HuffPo: What’s Fancy Chocolate Made Of That Makes It So Expensive?

HuffPo: What’s Fancy Chocolate Made Of That Makes It So Expensive?

From this article in Huffington Post. They get most of it spot on.

You can walk into any old drugstore and buy a Hershey’s chocolate bar for around a dollar, but a single-origin Madagascar chocolate bar from Salt Lake City-based Solstice Chocolate will cost you $9, and a single-origin Costa Rican chocolate bar from Asheville, North Carolina’s French Broad Chocolates costs even more ($11). What gives?

There are significant differences between mass-produced chocolate bars ― think Hershey’s, Mars, Nestlé and the like ― and their small-batch, bean-to-bar counterparts. But the biggest difference that you, the customer, will notice is probably the price.

> Turns out that in many cases, the higher cost is justified.
> I have copied in the bullet points, read the article linked to aboave for the explanations.

  • Premium beans and fair farmer wages come at a premium cost.
  • Bean-to-bar chocolate makers use more expensive ingredients.
  • Artisanal chocolate takes more time to make, and time is money.

The article ends with the following quote:

> Though it may be significantly more expensive, at around $10, a bar of craft chocolate is a sweet (and relatively affordable) way to #treatyoself. As Askinosie puts it, “There’s not many instances where you can get the best of something for $10. And right now, in craft chocolate, you can spend $10 and truly get the absolute best of the best chocolate that there is in the world.”

What does the article get right? Wrong? What are they overlooking? Add a comment below.

Archived Comments

Your two points are extremely important and often – unfortunately – get overlooked in the larger discussion, especially by small makers.

I think the article did a great job of introducing the topic without overwhelming the audience, who probably have no background in the supply chain or economics of making chocolate from the bean. It was enough to prompt consumers to think about what they're paying for in a bar of craft chocolate, and that's progress.

I agree with many of the comments already made, so I'll keep myself to two points.

As the article points out, small chocolate makers don't have the economies of scale of mass market chocolate makers. The small chocolate maker's production and ingredient costs are going to be significantly higher, and while some of the higher cost is attributable to paying more for better quality cacao, most of it is going to be in labor costs. The small chocolate maker is doing something for their community by creating jobs, so that's great. But labor is not an insignificant portion of the cost, and it's not money going to the cacao farmer.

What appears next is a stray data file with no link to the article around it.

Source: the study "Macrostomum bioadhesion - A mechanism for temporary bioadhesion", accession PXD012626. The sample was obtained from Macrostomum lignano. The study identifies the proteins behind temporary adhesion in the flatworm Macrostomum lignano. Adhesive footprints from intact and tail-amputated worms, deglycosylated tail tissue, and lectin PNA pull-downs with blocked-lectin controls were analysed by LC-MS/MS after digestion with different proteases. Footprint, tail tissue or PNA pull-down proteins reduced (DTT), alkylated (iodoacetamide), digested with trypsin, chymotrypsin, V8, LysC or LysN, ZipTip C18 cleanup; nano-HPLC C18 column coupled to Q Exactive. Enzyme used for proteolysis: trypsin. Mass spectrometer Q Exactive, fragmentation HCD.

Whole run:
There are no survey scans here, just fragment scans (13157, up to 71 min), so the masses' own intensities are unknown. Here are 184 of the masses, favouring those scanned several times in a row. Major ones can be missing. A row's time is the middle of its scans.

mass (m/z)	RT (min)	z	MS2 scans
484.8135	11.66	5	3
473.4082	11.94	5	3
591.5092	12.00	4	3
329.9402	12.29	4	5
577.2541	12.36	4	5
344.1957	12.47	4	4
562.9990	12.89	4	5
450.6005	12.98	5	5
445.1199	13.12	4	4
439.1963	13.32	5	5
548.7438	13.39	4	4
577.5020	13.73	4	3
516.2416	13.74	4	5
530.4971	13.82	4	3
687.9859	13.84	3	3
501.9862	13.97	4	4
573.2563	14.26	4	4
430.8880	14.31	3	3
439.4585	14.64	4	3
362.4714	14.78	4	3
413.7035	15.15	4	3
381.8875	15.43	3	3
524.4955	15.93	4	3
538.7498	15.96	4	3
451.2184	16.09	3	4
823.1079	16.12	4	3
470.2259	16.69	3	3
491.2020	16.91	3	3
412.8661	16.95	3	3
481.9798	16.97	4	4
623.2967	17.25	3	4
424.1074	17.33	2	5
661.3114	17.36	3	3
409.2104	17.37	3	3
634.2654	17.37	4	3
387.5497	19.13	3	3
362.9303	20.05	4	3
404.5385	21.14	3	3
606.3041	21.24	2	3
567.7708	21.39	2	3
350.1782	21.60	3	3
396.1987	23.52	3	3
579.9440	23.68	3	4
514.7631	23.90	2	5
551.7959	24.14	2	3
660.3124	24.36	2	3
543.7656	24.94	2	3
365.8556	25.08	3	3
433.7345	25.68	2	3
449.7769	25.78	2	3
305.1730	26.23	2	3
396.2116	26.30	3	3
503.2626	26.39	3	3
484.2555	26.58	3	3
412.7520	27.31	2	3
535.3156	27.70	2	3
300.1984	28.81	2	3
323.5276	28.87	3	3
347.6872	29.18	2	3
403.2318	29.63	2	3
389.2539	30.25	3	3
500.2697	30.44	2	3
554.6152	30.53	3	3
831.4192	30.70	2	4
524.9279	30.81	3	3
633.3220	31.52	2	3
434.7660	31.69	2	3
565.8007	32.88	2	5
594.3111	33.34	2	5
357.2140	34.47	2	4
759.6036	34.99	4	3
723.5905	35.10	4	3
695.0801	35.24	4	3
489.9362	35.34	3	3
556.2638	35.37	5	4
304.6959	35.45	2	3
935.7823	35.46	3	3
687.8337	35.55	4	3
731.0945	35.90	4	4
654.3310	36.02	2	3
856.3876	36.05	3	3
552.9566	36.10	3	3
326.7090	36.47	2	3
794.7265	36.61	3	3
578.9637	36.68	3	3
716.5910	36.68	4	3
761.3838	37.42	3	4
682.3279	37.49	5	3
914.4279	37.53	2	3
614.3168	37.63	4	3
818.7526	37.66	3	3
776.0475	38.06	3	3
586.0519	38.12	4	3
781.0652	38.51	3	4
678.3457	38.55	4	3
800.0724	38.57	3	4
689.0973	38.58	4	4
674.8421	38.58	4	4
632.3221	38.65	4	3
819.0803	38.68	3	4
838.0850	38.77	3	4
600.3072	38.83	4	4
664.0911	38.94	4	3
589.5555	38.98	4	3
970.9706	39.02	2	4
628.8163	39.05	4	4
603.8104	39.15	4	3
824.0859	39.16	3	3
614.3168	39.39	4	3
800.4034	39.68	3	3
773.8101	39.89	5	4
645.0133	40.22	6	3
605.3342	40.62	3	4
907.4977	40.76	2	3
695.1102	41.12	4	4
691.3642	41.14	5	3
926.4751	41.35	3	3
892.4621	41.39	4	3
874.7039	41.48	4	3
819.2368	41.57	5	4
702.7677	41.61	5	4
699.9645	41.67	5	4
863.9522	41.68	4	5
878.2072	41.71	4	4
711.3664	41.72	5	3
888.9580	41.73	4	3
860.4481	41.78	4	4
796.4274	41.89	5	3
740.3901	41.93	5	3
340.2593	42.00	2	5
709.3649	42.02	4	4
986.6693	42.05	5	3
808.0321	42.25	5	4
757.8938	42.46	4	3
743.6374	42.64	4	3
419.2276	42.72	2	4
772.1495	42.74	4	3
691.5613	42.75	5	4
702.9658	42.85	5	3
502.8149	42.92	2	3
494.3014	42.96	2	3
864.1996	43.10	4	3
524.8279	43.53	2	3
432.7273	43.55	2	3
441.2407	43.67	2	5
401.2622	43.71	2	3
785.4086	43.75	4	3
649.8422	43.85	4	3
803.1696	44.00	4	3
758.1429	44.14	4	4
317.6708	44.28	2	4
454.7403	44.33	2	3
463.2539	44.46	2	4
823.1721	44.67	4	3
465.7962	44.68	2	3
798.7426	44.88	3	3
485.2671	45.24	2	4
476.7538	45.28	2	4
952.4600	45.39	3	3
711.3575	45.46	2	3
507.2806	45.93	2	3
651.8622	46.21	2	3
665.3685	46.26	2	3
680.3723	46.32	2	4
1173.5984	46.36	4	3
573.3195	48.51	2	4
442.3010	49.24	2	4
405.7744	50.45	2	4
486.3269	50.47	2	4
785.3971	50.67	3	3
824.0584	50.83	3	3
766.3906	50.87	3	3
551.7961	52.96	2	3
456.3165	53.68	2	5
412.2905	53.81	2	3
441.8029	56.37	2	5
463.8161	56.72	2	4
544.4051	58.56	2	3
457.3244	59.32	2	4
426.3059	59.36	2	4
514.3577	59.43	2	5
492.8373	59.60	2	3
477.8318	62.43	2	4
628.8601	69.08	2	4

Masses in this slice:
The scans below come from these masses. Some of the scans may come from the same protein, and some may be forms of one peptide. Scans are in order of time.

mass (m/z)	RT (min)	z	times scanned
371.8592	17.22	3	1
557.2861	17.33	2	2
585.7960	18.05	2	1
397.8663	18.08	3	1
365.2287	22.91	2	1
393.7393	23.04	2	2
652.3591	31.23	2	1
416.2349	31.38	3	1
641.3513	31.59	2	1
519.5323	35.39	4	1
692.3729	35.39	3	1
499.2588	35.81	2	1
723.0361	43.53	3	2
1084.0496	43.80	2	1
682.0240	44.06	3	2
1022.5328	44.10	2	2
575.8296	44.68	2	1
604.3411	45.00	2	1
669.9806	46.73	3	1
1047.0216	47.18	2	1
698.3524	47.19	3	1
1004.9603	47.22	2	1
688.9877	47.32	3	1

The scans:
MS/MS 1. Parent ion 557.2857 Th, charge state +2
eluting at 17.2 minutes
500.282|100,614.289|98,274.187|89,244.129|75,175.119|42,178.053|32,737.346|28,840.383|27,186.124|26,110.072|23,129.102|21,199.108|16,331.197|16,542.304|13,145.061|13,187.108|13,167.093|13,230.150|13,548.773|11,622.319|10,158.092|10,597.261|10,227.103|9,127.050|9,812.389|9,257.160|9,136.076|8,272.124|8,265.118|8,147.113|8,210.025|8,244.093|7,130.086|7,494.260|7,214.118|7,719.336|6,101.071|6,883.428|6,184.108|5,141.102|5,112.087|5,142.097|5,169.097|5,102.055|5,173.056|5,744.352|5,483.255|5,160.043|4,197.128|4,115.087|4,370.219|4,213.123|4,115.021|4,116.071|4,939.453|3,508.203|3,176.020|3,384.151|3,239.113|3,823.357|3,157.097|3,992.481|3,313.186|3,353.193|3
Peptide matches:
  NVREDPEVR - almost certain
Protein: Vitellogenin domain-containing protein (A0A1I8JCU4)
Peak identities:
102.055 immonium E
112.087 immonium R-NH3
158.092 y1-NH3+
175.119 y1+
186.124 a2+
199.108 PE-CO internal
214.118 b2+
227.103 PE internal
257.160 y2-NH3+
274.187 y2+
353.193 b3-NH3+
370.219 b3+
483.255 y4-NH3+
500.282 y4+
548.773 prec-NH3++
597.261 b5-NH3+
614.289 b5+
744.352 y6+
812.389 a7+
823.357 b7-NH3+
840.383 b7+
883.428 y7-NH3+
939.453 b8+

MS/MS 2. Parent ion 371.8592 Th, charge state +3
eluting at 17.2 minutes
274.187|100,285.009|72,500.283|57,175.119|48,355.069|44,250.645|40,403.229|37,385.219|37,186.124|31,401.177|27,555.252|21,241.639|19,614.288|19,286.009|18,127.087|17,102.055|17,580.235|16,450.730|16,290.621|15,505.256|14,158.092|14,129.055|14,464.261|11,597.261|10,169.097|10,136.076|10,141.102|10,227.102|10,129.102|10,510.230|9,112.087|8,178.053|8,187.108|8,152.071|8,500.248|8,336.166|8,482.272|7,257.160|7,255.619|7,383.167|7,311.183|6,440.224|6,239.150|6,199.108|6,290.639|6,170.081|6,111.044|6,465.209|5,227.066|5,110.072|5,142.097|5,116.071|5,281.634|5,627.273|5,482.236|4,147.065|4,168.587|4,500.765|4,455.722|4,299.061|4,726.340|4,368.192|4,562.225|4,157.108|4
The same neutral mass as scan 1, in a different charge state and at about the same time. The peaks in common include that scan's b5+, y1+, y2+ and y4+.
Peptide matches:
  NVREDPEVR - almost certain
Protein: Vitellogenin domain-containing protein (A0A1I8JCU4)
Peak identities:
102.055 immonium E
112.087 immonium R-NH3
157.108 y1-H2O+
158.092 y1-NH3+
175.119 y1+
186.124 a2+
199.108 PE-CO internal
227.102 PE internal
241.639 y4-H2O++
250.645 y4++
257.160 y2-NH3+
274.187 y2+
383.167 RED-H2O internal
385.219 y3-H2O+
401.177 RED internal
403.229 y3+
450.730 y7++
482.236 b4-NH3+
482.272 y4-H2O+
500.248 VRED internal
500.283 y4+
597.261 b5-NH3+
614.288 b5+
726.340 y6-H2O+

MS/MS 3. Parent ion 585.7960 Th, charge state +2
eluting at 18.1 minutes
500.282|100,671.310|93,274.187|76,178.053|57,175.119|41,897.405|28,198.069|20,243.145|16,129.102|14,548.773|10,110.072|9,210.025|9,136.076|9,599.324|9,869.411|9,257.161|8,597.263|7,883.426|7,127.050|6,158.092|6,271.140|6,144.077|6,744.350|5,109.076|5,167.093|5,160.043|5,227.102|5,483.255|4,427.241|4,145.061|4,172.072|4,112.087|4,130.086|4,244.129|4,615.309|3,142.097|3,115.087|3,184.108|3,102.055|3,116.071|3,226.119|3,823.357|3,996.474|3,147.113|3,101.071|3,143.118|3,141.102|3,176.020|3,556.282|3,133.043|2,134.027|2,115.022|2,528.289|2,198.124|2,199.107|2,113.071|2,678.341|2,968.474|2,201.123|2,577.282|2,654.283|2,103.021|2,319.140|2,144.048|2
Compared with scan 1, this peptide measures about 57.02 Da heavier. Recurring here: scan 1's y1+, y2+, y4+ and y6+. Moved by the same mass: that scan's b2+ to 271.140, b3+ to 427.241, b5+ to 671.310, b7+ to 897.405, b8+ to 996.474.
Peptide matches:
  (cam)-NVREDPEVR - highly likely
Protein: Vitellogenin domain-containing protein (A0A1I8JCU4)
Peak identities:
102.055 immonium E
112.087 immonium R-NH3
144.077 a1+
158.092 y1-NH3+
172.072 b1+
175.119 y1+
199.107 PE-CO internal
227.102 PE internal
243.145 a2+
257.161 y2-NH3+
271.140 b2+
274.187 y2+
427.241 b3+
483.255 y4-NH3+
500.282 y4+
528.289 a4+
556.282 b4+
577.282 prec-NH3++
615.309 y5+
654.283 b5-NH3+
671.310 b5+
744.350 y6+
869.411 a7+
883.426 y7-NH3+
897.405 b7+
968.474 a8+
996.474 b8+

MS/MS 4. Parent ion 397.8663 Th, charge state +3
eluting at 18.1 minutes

While I agree that paying $10 for “the best” of something is a pretty good price, I have to ask what makes craft chocolate bars “the best”? Just because they're made in small batches by an artisan doesn't make them the “best”. Making chocolate from the bean is a manufacturing process that involves chemistry, physics, engineering and sensory skills. Many chocolate makers see themselves as artisans and may feel that having too much process control takes the “artisan” out of the chocolate. I would argue that not having rigorous process control only results in an inferior product that is not the best to offer consumers. Based on my experiences with customers, most consumers want their chocolate bar to offer smooth, creamy texture and delicious, complex flavors. They want a product that is similar to what they grew up with in terms of function (a smooth, dark bar of chocolate) with a much better flavor profile and more complexity. If a maker is asking the consumer to pay $10 or more, then the maker needs to deliver a product that the consumer considers worth the $10.

Many consumers want to have a connection with artisans and the farmers, and to be a part of the story. If that's what makes a particular chocolate the “best” for a particular consumer, then it's worth the $10 to them. I speak from experience when I say that when a customer is standing in front of the maker and hearing the maker's story, the customer will buy the chocolate and enjoy it because they feel like they're part of the story. After purchasing the chocolate, if they don't like it, they won't buy it again, even if they enjoyed it in the moment of that personal experience with the maker. Does that make the bar the “best”?

Speaking as a consumer, not a maker, but still not totally business- or food science-blind, this issue has played out in the “wine world” forever. Economies of scale do matter, as Brad indicated. Also, criollo beans are rarer, and by all accounts, more temperamental to grow, so there's the potential for more loss of the crop. (This is why you never see Guernsey milk any more — those cows are delicate and temperamental, so too high-maintenance, even if they produce great milk.)

So, higher cost of ingredients, and often greater care, I can see. There's effort in keeping single origin or estate origin beans separated, etc. However — I've also had my share of “artisan” bars that, as said above, were gritty and when I see “stone ground” on the label, I've become hesitant to buy it at any price. I grew up in a small family business and I want to support small businesses and artisan makers, but if the end product is unpleasant, I'll choose to support an artisan who gets it right.
Lecithin? I've tasted great bars with and without it. To me, that's the maker's choice and if the result is great, I'll stay out of the way and I don't care if it's non-GMO lecithin or whatever. Again, maker's choice and I want to keep the make in business, not put unnecessary obstacles in front of him/her.